Meanwhile De Berlin and his football club intend on him returning to the field immediately if a favourable decision comes from the Federal Court. Should that be the case, the NRL is indicating they will consider an appeal.
Did someone say “trainwreck”
Telstra threatened to tear up $15m NRL contract over player behaviour
By Adrian Proszenko
May 2, 2019
Telstra sensationally threatened to walk away from its $15 million naming-rights sponsorship of the NRL if the governing body didn’t take a strong stance on player behaviour.
Summer of woe: the Jack de Belin case was one of several which prompted Telstra to consider pulling its sponsorship of the NRL. CREDIT:AAP
The NRL implemented its “no fault” stand-down policy, the legitimacy of which is being tested in the Federal Court, in February for players charged with serious criminal offences. The new protocols were brought in to help allay sponsor concerns about off-field incidents which had damaged the game and their own brands by association.
Rugby League Central is currently attempting to renew eight sponsorship contracts, worth a combined $12 million, that will expire at the end of the season. Many of those firms expressed concerns about renewing due to a spate of incidents that prompted NRL chief executive Todd Greenberg to label the off season a “trainwreck”.
The Herald can reveal the game’s biggest backer, Telstra, threatened to tear up its contract due to the damage the dramas were causing its brand. Telstra had signed on as the competition naming-rights partner until the end of the current broadcast deal, which expires after the 2022 season. The telecommunications giant is also a digital partner of the NRL in a lucrative deal understood to be worth about $20 million.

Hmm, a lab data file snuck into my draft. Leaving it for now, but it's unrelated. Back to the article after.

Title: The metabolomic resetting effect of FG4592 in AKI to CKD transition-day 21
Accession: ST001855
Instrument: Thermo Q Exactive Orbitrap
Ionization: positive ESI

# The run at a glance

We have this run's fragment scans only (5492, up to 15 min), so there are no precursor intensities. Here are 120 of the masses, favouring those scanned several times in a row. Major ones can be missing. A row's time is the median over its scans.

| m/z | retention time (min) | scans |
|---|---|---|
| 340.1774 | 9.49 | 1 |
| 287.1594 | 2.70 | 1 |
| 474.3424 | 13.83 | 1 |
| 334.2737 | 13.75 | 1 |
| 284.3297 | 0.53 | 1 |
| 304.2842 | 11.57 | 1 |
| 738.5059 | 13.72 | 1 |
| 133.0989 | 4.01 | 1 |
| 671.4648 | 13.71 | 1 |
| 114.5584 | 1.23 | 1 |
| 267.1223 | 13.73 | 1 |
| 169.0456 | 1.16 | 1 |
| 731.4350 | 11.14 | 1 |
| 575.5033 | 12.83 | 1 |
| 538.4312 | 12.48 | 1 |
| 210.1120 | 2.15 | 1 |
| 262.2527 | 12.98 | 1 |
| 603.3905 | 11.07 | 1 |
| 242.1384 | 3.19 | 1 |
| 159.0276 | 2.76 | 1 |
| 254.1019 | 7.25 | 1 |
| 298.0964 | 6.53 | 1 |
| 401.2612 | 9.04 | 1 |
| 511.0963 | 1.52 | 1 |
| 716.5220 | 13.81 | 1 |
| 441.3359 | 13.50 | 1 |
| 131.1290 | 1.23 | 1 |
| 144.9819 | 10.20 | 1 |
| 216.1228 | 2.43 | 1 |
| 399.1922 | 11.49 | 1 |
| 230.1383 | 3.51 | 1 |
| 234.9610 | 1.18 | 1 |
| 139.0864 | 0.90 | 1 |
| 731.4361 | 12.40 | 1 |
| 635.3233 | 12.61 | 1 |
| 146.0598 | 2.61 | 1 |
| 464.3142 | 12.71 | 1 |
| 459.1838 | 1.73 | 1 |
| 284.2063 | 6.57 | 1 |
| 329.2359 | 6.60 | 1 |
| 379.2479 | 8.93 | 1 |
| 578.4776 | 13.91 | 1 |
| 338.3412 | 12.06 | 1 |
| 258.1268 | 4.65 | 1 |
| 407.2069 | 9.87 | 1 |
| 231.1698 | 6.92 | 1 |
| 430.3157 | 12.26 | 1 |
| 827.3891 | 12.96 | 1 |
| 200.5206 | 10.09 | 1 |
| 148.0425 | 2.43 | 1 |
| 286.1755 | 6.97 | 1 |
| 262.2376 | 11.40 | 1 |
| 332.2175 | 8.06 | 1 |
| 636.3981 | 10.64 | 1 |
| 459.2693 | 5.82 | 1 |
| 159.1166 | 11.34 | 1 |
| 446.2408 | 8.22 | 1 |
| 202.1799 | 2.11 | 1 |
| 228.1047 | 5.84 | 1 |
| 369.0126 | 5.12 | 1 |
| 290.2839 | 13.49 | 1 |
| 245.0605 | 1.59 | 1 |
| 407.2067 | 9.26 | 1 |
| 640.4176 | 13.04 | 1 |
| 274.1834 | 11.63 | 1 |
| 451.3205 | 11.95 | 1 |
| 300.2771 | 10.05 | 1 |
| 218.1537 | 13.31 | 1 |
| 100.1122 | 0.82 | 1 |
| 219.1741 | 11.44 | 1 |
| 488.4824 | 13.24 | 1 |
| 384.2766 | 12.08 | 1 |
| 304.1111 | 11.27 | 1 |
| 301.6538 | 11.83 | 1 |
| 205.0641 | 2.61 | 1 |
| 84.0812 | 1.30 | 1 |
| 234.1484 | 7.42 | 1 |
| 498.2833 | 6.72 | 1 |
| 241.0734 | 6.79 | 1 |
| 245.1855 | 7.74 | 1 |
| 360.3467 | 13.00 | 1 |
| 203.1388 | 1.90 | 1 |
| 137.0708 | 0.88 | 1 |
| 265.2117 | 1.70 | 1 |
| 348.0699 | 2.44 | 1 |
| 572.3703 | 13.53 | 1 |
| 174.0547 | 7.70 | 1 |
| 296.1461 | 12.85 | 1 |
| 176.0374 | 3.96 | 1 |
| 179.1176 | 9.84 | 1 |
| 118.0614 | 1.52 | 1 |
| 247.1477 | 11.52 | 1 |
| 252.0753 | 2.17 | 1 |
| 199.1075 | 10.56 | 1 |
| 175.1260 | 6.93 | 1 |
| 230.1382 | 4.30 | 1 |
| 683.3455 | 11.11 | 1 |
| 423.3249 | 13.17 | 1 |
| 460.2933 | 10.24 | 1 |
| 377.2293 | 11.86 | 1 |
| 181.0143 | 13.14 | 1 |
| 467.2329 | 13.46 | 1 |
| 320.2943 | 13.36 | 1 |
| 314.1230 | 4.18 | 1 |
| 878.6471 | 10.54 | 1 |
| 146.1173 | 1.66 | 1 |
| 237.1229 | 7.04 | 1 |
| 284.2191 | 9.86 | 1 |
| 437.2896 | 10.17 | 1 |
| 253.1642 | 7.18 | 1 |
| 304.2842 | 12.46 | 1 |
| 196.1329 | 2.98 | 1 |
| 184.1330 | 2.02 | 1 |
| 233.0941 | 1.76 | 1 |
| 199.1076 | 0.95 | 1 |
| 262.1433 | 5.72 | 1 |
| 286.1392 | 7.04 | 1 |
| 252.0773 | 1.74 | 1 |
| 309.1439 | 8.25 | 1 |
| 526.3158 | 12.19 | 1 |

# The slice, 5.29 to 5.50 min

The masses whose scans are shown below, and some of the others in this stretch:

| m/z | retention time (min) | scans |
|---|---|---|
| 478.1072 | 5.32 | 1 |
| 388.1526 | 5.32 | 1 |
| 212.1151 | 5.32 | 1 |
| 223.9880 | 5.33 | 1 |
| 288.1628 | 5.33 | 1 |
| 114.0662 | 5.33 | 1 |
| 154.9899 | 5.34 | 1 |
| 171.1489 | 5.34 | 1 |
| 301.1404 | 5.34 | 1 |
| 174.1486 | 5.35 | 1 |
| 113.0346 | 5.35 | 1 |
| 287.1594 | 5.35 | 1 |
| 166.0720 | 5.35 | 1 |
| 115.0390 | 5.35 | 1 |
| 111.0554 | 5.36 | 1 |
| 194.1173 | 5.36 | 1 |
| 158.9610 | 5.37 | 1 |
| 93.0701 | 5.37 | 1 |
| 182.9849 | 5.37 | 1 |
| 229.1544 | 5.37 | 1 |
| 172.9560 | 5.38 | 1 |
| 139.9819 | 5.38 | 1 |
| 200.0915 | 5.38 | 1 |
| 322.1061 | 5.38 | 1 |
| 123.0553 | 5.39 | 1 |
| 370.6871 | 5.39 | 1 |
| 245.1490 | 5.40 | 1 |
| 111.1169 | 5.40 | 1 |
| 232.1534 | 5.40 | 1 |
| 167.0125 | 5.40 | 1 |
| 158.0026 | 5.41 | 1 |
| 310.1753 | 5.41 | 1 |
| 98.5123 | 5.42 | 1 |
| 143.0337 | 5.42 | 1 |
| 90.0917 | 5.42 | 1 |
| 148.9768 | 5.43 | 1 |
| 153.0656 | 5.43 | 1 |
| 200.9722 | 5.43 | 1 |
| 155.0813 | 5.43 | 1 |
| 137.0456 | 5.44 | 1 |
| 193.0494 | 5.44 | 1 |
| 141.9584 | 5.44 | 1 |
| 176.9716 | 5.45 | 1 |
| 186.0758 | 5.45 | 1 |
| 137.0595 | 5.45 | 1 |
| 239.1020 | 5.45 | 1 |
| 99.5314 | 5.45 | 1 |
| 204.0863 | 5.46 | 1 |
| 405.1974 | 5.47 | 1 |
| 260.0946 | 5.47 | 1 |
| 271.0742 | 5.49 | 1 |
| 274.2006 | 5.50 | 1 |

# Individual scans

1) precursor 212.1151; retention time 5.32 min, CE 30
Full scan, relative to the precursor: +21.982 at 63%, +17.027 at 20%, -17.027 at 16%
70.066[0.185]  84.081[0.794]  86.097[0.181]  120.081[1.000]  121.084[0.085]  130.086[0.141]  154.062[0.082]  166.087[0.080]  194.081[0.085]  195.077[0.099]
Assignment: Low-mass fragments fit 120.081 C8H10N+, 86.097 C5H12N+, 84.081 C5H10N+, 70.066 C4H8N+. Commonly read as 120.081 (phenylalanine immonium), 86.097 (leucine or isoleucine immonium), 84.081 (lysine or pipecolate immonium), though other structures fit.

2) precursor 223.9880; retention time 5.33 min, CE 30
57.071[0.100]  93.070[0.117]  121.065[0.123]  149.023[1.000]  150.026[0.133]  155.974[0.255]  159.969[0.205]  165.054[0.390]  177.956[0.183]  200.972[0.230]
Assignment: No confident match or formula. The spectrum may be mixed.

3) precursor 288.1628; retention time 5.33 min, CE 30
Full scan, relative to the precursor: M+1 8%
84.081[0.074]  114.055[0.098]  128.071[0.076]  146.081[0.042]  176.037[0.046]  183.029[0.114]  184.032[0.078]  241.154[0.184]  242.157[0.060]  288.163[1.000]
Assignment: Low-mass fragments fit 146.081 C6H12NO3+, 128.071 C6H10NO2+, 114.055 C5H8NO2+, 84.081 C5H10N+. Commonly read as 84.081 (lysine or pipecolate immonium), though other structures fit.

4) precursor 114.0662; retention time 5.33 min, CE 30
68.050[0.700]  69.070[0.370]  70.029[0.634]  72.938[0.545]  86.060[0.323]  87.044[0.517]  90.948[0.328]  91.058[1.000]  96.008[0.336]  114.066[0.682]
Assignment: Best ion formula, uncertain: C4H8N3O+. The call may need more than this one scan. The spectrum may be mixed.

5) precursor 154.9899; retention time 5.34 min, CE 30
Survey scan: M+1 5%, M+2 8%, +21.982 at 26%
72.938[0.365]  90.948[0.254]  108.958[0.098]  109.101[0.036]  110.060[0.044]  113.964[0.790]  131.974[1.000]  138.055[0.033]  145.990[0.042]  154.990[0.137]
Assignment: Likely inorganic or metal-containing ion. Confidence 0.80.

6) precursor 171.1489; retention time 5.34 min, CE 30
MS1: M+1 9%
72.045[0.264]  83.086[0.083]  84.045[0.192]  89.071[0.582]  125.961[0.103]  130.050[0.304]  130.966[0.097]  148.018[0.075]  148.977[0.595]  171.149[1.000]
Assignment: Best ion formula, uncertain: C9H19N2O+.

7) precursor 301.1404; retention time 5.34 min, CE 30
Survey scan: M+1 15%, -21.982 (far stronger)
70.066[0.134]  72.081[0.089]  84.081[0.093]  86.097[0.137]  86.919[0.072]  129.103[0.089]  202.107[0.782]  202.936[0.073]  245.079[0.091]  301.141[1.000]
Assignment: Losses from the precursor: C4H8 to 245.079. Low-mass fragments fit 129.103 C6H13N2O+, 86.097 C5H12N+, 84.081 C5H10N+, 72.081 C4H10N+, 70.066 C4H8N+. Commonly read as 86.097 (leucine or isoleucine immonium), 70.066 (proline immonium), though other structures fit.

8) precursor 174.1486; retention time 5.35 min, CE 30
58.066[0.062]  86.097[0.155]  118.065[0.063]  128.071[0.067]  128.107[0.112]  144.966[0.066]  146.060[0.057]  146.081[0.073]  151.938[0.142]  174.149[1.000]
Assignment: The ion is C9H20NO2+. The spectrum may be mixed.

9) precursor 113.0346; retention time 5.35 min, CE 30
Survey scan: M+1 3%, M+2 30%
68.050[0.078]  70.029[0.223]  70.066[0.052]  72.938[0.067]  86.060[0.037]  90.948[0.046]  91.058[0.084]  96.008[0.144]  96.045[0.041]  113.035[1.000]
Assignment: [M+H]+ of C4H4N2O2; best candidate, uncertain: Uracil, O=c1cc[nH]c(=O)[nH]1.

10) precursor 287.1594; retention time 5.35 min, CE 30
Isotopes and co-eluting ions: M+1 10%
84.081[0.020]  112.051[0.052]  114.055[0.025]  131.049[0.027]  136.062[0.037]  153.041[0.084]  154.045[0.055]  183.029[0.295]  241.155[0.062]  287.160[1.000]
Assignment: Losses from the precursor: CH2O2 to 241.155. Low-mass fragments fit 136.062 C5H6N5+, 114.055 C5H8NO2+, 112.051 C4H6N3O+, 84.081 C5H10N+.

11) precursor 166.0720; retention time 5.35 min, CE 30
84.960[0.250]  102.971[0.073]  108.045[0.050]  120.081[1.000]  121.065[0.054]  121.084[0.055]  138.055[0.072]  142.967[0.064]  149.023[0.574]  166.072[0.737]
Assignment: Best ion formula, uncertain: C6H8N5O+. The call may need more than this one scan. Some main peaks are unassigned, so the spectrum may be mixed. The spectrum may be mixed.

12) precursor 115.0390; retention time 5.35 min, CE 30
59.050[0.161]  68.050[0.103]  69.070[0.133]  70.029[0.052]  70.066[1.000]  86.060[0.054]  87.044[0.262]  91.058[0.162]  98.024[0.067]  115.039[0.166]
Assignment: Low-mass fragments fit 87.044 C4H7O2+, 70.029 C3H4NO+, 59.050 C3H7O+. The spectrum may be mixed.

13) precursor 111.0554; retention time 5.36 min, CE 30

Rugby league’s so-called ‘summer of hell’ put intense pressure on the relationship between the parties, with Telstra executives threatening to pull the plug if the NRL didn’t take strong action.
The NRL did that with a new policy, under which any player any charged with an offence that carries a maximum prison term of 11 years or more will be automatically stood down. Greenberg also has the discretionary power to stand down players charged with offences below that threshold. To date, St George Illawarra forward Jack de Belin has been automatically suspended, while Greenberg has used his discretion to ban Penrith playmaker Tyrone May and Manly centre Dylan Walker.
De Belin is challenging the validity of the new protocols, which were the subject of a four-day Federal Court hearing last month. Justice Melissa Perry is expected to deliver her finding in coming days.
It's understood the NRL's new protocols placated nervous Telstra executives. Asked whether the firm considered severing ties, a Telstra spokeperson said: "The individual cases are a matter for the courts and the policy changes announced at the beginning of the season were welcomed."
Speaking at the NRL’s season launch, Telstra’s executive director of marketing, Jeremy Nicholas, lauded the league’s new policy. In a statement issued to the Herald shortly afterwards, Nicholas said: “The policy changes announced last week are a huge step in the right direction and we congratulate the NRL on their strong stance, reflecting community standards and moving closer to the values that Telstra upholds.
“We have full confidence in the NRL and the commission to effect real, positive cultural change within the game.”
In affidavits tendered in the de Belin Federal Court case, Greenberg feared incidents such as the NSW forward’s sexual assault case could cost the game "hundreds of millions of dollars" in fees paid by broadcasters to televise the competition. The present five-year television deal is worth $1.8 billion and expires in 2022. Negotiations for the next rights deal are likely to ramp up from next season and the incumbent partners, Nine and Foxtel, had expressed concerns about a ratings dip due to the off-field dramas.
“A downturn in ratings will ultimately lead to lowering of the value of the broadcast rights, which given the length of the broadcast contracts has the potential to cause losses to the NRL in the hundreds of millions of dollars,” Greenberg stated in his affidavit.
De Belin, currently training with his teammates on full pay, will make an immediate return to the field if he receives a favourable outcome from the Federal Court. Should that be the case, the Australian Rugby League Commission will consider an appeal, a move that will further prolong the saga.
https://www.smh.com.au/sport/nrl/telstr ... 51jhb.html